The Devil’s Coulee Dinosaur Heritage Museum features a Hadrosaur (duck-billed dinosaur) nest and embryo, ancient fossils, dinosaur models, located in the Village of Warner.

The Galt Historic Railway Park located 1 km north of Stirling is another popular museum which displays the life and travel of the late 1880s to early 1920s in the restored 1890 North-West Territories International Train Station from Coutts, Alberta, Canada, and Sweetgrass, Montana, USA. The station was moved to the current location near Stirling in 2000 and is added onto every year.

Waterton Lakes National Park is a national park located in the extreme southwest corner of Alberta, Canada, 40 km west of Cardston, and borders Glacier National Park in Montana, USA. Waterton Lakes was Canada’s fourth national park formed in 1895. The Rocky Mountains rise suddenly out of the rolling prairies in the park. Amid the peaks are the three Waterton Lakes, carved out of the rock by ancient glaciers.

Writing-on-Stone Provincial Park, 44 km east of Milk River, is one of the largest areas of protected prairie in the Alberta park system, and serves as both a nature preserve and protection for the largest concentration of rock art, created by Plains People. There are over 50 rock art sites, with thousands of figures, as well as numerous archeological sites.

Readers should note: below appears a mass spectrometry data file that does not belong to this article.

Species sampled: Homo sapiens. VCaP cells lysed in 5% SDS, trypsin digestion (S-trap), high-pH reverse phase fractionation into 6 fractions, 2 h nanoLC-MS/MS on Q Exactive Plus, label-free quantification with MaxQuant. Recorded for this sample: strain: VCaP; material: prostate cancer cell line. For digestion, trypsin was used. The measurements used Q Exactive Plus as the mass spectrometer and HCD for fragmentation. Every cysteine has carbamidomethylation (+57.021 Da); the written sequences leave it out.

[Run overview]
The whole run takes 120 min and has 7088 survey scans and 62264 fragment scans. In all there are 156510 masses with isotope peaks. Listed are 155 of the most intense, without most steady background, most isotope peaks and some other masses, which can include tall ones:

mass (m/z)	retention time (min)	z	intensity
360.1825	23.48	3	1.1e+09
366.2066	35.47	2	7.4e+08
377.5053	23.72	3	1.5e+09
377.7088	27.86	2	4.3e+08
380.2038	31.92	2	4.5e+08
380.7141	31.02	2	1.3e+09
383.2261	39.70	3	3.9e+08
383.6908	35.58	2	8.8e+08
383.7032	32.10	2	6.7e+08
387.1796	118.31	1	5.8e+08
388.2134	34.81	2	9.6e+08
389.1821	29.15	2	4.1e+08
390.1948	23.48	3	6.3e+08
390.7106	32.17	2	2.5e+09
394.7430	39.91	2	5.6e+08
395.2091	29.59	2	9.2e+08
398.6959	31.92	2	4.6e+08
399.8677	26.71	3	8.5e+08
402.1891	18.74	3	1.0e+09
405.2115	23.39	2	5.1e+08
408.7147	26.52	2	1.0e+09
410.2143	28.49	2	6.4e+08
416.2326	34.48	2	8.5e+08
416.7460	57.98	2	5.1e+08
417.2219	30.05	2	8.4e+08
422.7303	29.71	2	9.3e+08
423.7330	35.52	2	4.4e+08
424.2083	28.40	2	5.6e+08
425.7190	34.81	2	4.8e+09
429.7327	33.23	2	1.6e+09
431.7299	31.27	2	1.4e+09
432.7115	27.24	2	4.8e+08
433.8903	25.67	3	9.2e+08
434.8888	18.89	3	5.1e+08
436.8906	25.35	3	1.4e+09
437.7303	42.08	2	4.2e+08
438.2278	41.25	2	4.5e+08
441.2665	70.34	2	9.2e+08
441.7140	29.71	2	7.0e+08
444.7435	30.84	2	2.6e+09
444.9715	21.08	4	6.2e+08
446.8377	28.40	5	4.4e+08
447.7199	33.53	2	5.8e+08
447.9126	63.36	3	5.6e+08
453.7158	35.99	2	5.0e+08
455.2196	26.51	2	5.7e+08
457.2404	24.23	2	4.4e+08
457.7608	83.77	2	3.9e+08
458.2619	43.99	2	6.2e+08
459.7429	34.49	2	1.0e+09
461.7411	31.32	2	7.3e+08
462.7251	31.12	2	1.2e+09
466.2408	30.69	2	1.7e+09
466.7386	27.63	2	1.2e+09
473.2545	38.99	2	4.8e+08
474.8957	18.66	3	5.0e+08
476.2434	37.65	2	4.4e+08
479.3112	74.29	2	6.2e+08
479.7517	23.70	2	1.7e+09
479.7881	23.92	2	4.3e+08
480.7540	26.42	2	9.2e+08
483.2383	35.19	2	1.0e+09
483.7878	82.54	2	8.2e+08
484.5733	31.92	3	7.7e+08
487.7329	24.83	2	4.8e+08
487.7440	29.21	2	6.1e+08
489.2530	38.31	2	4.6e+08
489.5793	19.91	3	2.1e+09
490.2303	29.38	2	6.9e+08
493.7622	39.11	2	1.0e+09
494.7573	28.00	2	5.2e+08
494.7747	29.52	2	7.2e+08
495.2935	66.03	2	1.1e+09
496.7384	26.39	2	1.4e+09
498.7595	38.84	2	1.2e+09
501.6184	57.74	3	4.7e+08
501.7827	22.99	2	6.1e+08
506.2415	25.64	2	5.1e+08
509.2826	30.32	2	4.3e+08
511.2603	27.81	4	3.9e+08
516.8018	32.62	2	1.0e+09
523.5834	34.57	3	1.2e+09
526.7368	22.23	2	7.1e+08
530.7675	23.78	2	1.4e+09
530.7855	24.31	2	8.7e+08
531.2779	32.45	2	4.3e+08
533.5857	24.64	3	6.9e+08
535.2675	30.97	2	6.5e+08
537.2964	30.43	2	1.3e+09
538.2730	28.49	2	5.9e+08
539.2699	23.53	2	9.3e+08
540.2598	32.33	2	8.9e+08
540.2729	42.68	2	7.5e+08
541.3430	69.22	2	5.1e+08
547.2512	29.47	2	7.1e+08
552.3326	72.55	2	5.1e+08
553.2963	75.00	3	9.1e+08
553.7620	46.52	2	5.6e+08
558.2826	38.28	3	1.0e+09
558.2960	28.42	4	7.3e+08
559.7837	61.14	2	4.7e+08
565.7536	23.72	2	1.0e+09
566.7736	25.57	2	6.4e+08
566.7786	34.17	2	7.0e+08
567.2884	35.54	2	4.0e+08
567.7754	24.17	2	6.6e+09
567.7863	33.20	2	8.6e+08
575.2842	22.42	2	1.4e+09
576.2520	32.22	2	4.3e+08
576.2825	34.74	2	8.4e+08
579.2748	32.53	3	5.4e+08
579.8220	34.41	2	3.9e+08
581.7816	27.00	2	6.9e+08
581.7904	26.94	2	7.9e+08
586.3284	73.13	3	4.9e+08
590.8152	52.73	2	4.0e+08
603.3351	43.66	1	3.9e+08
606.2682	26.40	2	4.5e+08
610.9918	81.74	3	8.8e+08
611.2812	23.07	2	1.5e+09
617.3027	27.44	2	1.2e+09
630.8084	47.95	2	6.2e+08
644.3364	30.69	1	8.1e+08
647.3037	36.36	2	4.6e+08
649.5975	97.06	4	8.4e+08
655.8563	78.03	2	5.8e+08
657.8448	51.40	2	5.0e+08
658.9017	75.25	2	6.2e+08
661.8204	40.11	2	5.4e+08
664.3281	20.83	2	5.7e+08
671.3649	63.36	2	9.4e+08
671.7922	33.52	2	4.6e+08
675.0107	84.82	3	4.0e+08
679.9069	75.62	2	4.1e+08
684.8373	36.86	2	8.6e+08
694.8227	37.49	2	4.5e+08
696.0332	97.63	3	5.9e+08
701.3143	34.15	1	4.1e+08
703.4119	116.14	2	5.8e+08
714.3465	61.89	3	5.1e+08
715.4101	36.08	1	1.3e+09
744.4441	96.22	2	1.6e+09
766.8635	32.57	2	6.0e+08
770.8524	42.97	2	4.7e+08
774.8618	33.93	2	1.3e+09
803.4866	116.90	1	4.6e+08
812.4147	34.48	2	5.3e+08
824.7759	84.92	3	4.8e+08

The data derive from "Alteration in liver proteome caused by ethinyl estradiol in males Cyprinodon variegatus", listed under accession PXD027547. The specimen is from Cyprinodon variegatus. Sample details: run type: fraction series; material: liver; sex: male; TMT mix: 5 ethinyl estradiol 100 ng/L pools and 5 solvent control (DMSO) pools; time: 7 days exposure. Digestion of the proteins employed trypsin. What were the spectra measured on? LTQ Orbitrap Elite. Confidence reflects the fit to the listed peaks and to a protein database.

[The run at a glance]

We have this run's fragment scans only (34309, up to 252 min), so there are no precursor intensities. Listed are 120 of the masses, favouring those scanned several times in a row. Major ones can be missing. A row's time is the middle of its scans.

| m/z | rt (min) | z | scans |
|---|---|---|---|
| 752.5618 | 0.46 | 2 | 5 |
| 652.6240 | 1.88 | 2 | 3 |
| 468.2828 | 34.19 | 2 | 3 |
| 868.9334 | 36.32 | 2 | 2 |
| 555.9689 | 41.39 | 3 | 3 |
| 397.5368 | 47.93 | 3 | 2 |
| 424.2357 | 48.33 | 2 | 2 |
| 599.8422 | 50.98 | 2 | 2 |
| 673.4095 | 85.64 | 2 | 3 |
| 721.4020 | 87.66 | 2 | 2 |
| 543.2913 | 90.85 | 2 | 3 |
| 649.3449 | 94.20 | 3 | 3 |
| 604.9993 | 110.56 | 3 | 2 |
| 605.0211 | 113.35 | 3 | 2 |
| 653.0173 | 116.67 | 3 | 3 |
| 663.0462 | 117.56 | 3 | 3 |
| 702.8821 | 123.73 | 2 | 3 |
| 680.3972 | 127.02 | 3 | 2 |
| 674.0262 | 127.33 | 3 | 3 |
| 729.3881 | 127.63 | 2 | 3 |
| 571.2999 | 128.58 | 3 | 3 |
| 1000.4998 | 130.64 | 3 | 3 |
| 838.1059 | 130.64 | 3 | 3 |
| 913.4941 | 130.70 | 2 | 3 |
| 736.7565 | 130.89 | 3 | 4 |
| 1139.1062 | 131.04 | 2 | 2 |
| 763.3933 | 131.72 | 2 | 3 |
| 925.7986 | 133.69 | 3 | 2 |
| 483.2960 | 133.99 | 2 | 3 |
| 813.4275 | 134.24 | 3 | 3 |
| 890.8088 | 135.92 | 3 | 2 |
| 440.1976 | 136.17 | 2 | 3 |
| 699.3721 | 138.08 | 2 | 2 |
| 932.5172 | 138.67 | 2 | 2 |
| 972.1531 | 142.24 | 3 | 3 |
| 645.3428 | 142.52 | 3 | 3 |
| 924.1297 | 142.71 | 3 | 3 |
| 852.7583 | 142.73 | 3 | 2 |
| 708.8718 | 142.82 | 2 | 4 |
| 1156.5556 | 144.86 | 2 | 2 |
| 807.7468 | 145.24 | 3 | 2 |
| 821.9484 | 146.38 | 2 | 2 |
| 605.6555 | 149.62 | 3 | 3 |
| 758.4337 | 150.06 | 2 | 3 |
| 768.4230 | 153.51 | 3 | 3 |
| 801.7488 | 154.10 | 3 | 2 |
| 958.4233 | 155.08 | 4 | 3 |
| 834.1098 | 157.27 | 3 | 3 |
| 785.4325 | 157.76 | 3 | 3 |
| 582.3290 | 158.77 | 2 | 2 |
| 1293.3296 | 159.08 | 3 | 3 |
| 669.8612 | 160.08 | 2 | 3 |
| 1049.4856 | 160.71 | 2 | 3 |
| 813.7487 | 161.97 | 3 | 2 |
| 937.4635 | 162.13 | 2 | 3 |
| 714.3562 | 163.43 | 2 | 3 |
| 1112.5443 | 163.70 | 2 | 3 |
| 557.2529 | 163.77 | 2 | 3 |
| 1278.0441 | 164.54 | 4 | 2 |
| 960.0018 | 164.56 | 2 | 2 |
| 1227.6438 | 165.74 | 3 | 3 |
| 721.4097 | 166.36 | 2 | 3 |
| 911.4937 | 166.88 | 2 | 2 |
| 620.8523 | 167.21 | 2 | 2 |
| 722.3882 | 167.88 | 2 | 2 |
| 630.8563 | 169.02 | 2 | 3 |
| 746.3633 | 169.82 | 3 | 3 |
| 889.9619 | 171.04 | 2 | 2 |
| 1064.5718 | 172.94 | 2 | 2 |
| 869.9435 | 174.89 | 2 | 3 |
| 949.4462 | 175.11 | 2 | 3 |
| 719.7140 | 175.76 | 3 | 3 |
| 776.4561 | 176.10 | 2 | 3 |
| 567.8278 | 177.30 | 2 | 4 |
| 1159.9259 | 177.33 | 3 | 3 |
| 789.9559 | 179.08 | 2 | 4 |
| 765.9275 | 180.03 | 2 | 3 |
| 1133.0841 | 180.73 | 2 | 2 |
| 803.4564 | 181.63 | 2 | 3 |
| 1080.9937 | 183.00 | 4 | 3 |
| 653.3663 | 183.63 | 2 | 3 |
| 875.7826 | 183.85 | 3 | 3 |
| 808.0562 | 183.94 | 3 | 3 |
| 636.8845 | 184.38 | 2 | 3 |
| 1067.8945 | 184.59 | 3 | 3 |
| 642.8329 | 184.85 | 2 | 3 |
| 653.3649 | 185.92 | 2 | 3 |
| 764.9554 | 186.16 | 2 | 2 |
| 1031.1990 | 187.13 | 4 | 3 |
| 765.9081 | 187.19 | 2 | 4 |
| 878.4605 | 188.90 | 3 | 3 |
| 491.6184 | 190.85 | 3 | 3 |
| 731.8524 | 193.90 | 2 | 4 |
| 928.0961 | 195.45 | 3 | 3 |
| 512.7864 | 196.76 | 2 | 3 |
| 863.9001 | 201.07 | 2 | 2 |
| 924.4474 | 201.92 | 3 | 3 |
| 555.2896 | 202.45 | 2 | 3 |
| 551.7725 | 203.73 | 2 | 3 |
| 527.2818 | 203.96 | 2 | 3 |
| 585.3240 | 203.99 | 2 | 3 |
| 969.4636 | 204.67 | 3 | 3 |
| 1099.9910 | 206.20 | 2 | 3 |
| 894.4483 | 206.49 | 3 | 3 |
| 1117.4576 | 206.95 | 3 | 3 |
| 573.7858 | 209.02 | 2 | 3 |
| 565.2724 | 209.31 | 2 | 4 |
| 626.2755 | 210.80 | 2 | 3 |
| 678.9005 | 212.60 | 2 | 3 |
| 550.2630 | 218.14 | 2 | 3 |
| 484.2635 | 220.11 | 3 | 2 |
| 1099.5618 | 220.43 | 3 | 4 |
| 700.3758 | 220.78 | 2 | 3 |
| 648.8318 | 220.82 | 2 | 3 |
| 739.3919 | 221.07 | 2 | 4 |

Stirling has one school that covers Kindergarten through grade 12 in the Westwind School Division. Enrollment for Stirling School was 322 in 2006.

Stirling School is home to a few athletic teams, from volleyball to badminton, even golf.

In 1924, rodeo pioneer and Stirling cowboy Earl W. Bascom designed and made rodeo’s first one-hand bareback rigging, which is now standard rodeo equipment used around the world, making Stirling the “Home of the Modern Rodeo Bareback Rigging.” Earl Bascom is considered the world’s greatest inventor of rodeo equipment.

The high school girls basketball team, the Lakettes, won the 1A girls basketball provincial championships in 1997–1999. They placed in three other provincial championships between 1996 and 2006, and won or placed second for 6 straight years between 1996 and 2003.

The high school boys basketball team, the Lakers, won the 1A boys basketball provincial championships in 2001, 2003, 2006, 2007 and 2008. They placed second in three other provincial championships between 1996 and 2006, and have played in 6 of the last 10 championships.

In 2006 the final game was a decisive 98–68 victory over the third-ranked Youngstown Falcons. Besides the provincial title, the Stirling Lakers recorded a season of 30 wins, 9 losses, and 3 other tournament champion titles, including the 1A South Zone Title, the Picture Butte Sugar King Invitational, and the Mccoy Invitational.

The Stirling Lakers followed up their 2006 season with another provincial title in 2007.

The Lakers were victorious in the championship game over their rivals from Foremost.

On their way to provincials, the Lakers were also crowned South Zone champions.

In 2008 Stirling hosted provincials and ended up winning their third provincial title in a row.

Stirling is served by a number of regional newspapers including the Westwind Weekly, Lethbridge Herald, and Prairie Post. At one time, Stirling had a newspaper of its own called the Stirling Star.